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Curr Treat Options Oncol. 2008 Jun;9(2-3):135-46. doi: 10.1007/s11864-008-0065-1. Epub 2008 Aug 13.

Exercise in prevention and management of cancer.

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  • 1Vario Health Institute, Edith Cowan University, Joondalup, WA, Australia.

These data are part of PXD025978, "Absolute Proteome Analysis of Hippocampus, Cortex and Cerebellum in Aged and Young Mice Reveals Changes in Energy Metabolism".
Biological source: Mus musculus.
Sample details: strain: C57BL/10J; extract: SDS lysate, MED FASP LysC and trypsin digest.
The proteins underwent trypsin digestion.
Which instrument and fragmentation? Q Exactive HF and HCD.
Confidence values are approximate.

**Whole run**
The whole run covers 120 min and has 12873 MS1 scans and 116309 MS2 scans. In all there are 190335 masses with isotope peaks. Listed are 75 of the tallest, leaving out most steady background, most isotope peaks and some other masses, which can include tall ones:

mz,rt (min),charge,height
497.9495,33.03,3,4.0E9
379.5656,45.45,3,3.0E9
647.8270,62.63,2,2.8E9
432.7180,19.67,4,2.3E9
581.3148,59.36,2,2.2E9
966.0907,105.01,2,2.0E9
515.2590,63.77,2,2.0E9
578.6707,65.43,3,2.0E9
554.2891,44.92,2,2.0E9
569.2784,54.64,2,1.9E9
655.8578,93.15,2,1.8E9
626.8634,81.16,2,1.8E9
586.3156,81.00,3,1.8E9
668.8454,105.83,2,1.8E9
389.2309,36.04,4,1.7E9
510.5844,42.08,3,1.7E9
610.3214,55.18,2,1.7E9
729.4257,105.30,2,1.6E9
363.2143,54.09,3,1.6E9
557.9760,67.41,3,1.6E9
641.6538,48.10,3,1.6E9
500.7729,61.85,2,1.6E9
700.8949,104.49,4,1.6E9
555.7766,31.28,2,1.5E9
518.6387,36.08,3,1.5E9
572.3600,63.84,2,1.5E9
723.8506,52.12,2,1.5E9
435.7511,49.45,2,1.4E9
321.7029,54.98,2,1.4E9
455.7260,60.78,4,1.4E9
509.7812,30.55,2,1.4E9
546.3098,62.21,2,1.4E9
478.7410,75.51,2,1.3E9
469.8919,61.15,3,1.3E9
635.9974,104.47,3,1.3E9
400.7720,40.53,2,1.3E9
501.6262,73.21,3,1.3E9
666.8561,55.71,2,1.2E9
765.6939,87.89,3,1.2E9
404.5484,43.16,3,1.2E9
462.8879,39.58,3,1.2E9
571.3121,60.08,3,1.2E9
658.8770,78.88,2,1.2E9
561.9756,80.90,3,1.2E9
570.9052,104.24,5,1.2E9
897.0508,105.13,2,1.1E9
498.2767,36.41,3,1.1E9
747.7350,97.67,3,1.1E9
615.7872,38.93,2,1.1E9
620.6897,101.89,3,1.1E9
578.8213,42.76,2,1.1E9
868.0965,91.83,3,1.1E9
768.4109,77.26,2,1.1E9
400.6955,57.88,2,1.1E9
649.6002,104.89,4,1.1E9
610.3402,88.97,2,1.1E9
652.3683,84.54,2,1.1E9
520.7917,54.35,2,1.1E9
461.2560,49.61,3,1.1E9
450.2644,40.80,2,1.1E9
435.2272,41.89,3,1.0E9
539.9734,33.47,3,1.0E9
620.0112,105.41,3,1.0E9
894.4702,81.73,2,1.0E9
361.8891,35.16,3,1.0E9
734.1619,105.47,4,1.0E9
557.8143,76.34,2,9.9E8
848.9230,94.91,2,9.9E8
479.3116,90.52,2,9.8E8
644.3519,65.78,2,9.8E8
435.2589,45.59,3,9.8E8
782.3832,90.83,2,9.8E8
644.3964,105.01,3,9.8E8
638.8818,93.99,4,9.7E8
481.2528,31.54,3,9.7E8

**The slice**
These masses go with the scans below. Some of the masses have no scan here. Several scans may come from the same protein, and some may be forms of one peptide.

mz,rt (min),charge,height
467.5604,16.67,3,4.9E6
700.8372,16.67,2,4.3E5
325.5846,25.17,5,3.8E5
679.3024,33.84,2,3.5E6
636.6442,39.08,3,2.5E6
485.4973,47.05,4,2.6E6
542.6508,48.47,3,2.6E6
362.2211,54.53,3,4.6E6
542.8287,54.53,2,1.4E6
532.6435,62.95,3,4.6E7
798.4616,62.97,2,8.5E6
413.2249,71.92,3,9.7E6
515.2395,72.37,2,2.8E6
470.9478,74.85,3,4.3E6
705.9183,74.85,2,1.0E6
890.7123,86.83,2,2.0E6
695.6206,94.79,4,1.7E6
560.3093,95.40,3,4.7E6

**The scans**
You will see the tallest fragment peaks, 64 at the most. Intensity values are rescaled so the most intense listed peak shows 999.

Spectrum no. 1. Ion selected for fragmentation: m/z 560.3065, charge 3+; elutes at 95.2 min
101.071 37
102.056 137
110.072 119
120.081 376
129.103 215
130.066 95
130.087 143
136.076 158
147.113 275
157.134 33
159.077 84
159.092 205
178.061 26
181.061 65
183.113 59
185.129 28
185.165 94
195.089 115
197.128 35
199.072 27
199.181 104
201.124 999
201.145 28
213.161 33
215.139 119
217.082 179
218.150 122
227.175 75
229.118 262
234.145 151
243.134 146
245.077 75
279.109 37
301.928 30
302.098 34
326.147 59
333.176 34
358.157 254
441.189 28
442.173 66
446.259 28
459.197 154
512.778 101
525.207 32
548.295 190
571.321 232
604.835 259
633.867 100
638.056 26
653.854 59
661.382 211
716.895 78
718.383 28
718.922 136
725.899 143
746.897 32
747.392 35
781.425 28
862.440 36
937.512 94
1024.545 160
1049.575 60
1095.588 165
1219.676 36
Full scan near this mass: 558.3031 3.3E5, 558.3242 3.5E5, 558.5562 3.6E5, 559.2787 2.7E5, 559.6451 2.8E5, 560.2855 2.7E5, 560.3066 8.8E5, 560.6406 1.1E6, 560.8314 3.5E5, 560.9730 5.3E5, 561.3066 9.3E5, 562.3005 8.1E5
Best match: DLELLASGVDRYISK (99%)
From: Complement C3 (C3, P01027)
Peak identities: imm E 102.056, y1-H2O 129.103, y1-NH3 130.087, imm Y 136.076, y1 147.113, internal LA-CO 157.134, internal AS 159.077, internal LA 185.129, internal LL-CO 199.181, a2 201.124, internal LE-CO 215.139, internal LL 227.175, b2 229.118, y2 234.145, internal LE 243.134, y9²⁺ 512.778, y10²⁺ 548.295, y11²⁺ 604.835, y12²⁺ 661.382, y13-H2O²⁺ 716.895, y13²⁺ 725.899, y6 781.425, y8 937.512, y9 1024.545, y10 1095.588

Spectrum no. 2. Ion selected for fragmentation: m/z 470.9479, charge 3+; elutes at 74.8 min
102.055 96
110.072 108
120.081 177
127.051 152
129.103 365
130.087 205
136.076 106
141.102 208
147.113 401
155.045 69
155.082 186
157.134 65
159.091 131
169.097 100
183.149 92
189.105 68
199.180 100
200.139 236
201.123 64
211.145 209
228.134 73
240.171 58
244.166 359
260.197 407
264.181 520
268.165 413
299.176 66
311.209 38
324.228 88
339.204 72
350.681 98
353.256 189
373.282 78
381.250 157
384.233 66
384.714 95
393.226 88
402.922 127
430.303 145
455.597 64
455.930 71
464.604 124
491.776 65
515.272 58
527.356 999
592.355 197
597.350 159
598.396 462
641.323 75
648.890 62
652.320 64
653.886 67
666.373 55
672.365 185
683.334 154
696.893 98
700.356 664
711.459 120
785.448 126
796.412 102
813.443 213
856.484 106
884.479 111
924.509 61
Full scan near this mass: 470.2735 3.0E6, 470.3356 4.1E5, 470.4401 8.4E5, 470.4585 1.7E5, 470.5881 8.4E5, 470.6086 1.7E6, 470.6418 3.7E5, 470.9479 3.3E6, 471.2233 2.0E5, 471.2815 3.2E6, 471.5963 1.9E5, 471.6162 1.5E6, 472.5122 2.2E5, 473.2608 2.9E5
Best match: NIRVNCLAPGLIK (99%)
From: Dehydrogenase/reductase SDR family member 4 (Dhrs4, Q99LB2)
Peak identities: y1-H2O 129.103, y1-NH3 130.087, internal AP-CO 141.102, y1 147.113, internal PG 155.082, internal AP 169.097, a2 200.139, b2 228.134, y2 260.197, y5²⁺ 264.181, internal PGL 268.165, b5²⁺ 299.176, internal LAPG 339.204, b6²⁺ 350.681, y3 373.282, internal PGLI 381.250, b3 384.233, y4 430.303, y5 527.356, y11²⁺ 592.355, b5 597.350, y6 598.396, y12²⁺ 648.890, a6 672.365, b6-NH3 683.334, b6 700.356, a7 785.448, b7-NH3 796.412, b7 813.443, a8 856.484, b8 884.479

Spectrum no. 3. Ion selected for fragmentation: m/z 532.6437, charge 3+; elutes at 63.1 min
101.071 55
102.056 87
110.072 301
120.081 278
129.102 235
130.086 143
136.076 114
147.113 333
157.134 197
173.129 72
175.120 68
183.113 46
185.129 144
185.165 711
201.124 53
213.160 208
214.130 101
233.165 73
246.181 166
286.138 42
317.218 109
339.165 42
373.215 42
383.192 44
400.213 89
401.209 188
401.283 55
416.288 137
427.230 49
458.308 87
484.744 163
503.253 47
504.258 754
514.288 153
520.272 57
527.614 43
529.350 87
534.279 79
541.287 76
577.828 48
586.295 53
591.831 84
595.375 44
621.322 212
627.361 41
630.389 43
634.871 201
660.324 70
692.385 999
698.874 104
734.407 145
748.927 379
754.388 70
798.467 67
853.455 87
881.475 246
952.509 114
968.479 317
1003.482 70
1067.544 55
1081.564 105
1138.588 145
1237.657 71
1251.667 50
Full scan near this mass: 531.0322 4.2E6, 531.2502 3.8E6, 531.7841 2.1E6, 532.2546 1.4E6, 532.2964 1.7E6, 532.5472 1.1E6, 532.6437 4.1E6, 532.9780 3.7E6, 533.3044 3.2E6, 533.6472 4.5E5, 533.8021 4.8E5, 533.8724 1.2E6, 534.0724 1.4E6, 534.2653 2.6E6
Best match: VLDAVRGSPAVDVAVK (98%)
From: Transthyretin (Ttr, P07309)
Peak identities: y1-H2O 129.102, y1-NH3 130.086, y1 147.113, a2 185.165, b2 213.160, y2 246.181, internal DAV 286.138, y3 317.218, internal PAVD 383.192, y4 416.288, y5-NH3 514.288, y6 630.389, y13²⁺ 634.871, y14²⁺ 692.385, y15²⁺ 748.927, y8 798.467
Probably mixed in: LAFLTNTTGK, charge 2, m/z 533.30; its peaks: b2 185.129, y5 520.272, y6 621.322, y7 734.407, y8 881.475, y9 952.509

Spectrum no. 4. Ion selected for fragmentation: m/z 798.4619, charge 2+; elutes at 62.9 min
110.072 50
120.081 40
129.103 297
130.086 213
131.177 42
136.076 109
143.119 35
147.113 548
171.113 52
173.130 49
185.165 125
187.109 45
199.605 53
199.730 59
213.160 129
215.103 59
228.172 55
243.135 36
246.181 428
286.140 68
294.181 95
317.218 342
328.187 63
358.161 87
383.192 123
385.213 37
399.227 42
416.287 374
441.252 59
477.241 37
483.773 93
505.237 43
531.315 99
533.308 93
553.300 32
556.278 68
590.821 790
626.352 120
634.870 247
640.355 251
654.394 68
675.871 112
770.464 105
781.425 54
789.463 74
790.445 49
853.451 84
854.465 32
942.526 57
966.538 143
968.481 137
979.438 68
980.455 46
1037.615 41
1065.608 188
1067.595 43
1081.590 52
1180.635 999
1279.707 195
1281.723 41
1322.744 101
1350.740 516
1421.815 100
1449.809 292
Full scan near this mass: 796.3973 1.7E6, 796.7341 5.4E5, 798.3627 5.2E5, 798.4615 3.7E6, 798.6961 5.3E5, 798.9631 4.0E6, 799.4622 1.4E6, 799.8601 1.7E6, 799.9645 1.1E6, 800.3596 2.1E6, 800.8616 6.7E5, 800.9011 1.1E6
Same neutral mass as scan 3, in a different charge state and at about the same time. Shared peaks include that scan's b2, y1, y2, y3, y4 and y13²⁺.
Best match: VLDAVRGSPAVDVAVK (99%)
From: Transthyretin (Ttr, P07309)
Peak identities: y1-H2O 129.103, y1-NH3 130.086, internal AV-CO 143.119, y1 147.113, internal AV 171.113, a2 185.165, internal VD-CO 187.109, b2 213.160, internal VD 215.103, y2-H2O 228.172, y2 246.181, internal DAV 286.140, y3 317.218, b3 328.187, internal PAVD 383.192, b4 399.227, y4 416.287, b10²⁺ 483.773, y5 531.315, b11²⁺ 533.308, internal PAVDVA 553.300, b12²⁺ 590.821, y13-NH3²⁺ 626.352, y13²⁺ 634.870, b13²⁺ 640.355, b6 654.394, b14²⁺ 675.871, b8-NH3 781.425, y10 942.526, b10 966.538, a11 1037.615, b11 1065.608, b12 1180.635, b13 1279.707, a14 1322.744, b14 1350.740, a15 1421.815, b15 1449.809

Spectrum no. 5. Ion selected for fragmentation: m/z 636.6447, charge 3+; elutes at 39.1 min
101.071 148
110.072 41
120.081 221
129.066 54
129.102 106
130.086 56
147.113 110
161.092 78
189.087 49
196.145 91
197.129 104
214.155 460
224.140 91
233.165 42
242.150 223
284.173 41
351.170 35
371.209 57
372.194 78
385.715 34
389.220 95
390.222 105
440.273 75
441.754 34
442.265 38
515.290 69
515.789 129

Regular and vigorous physical exercise has been scientifically established as providing strong preventative medicine against cancer with the potential to reduce incidence by 40%. The effect is strongest for breast and colorectal cancer; however, evidence is accumulating for the protective influence on prostate cancer, although predominantly for more advanced disease and in older men. Following cancer diagnosis, exercise prescription can have very positive benefits for improving surgical outcomes, reducing symptom experience, managing side effects of radiation and chemotherapy, improving psychological health, maintaining physical function, and reducing fat gain and muscle and bone loss. There is now irrefutable evidence from large prospective studies that regular exercise postdiagnosis will actually increase survivorship by 50%-60% with the strongest evidence currently for breast and colorectal cancers. In our work with prostate cancer patients, we have found that exercise can limit or even reverse some of the androgen deprivation therapy (ADT) adverse effects by increasing muscle mass, functional performance, and cardiorespiratory fitness without elevating testosterone levels. Hormone therapies for breast and prostate cancer can result in alarmingly increased risk of cardiovascular disease, obesity, type 2 diabetes, osteoporosis, and sarcopenia. Increasingly, patients are questioning the benefit of some cancer treatments as the risk of morbidity and mortality from other chronic diseases begins to outweigh the initial cancer diagnosis. Over three decades of research in exercise science and many hundreds of RCTs demonstrate the efficacy of appropriate physical activity for preventing and managing these secondary diseases. Based on this evidence it is now clear to us that exercise is a critical adjuvant therapy in the management of many cancers and will greatly enhance the therapeutic effects of traditional radiation and pharmaceutical treatments by increasing tolerance, reducing side effects, and lowering risk of chronic diseases, even those not aggravated by cancer treatment. While patients and their clinicians deal with their cancer, other chronic disease mechanisms continue unabated. Anxiety, depression, poor nutritional choices, and a counterproductive rest strategy will accelerate these processes, while a well-designed exercise program adhered to by the patient and supported by the medical and exercise professionals will effectively control and even reverse these diseases and disabilities. In the wide range of cancer populations that we work with, both young and old and with curative and palliative intent, our overwhelming experience is that exercise is first well tolerated, and benefits the patientpsychologically and physically. While some of our patients are on individual, home-based programs, we find that small group exercise sessions with close supervision by Exercise Physiologists (EP) provides a more motivating setting and the social interaction is critical for adherence and retention as well as greater psychological benefits such as reduced anxiety and depression and enhanced social connectedness. While managing many hundreds of cancer patients over the last 6 years, our clinic has not experienced any instances of the exercise hindering patient recovery or treatment purpose, nor have any significant injuries occurred. However, it is critical that the exercise prescription and management be tailored to the individual patient and that they are monitored by appropriately trained and professionally accredited exercise specialists. For those patients at low exercise risk and without significant musculoskeletal issues, community-based physical activity is of excellent benefit where the emphasis should be on adherence, affordability, convenience, and enjoyment.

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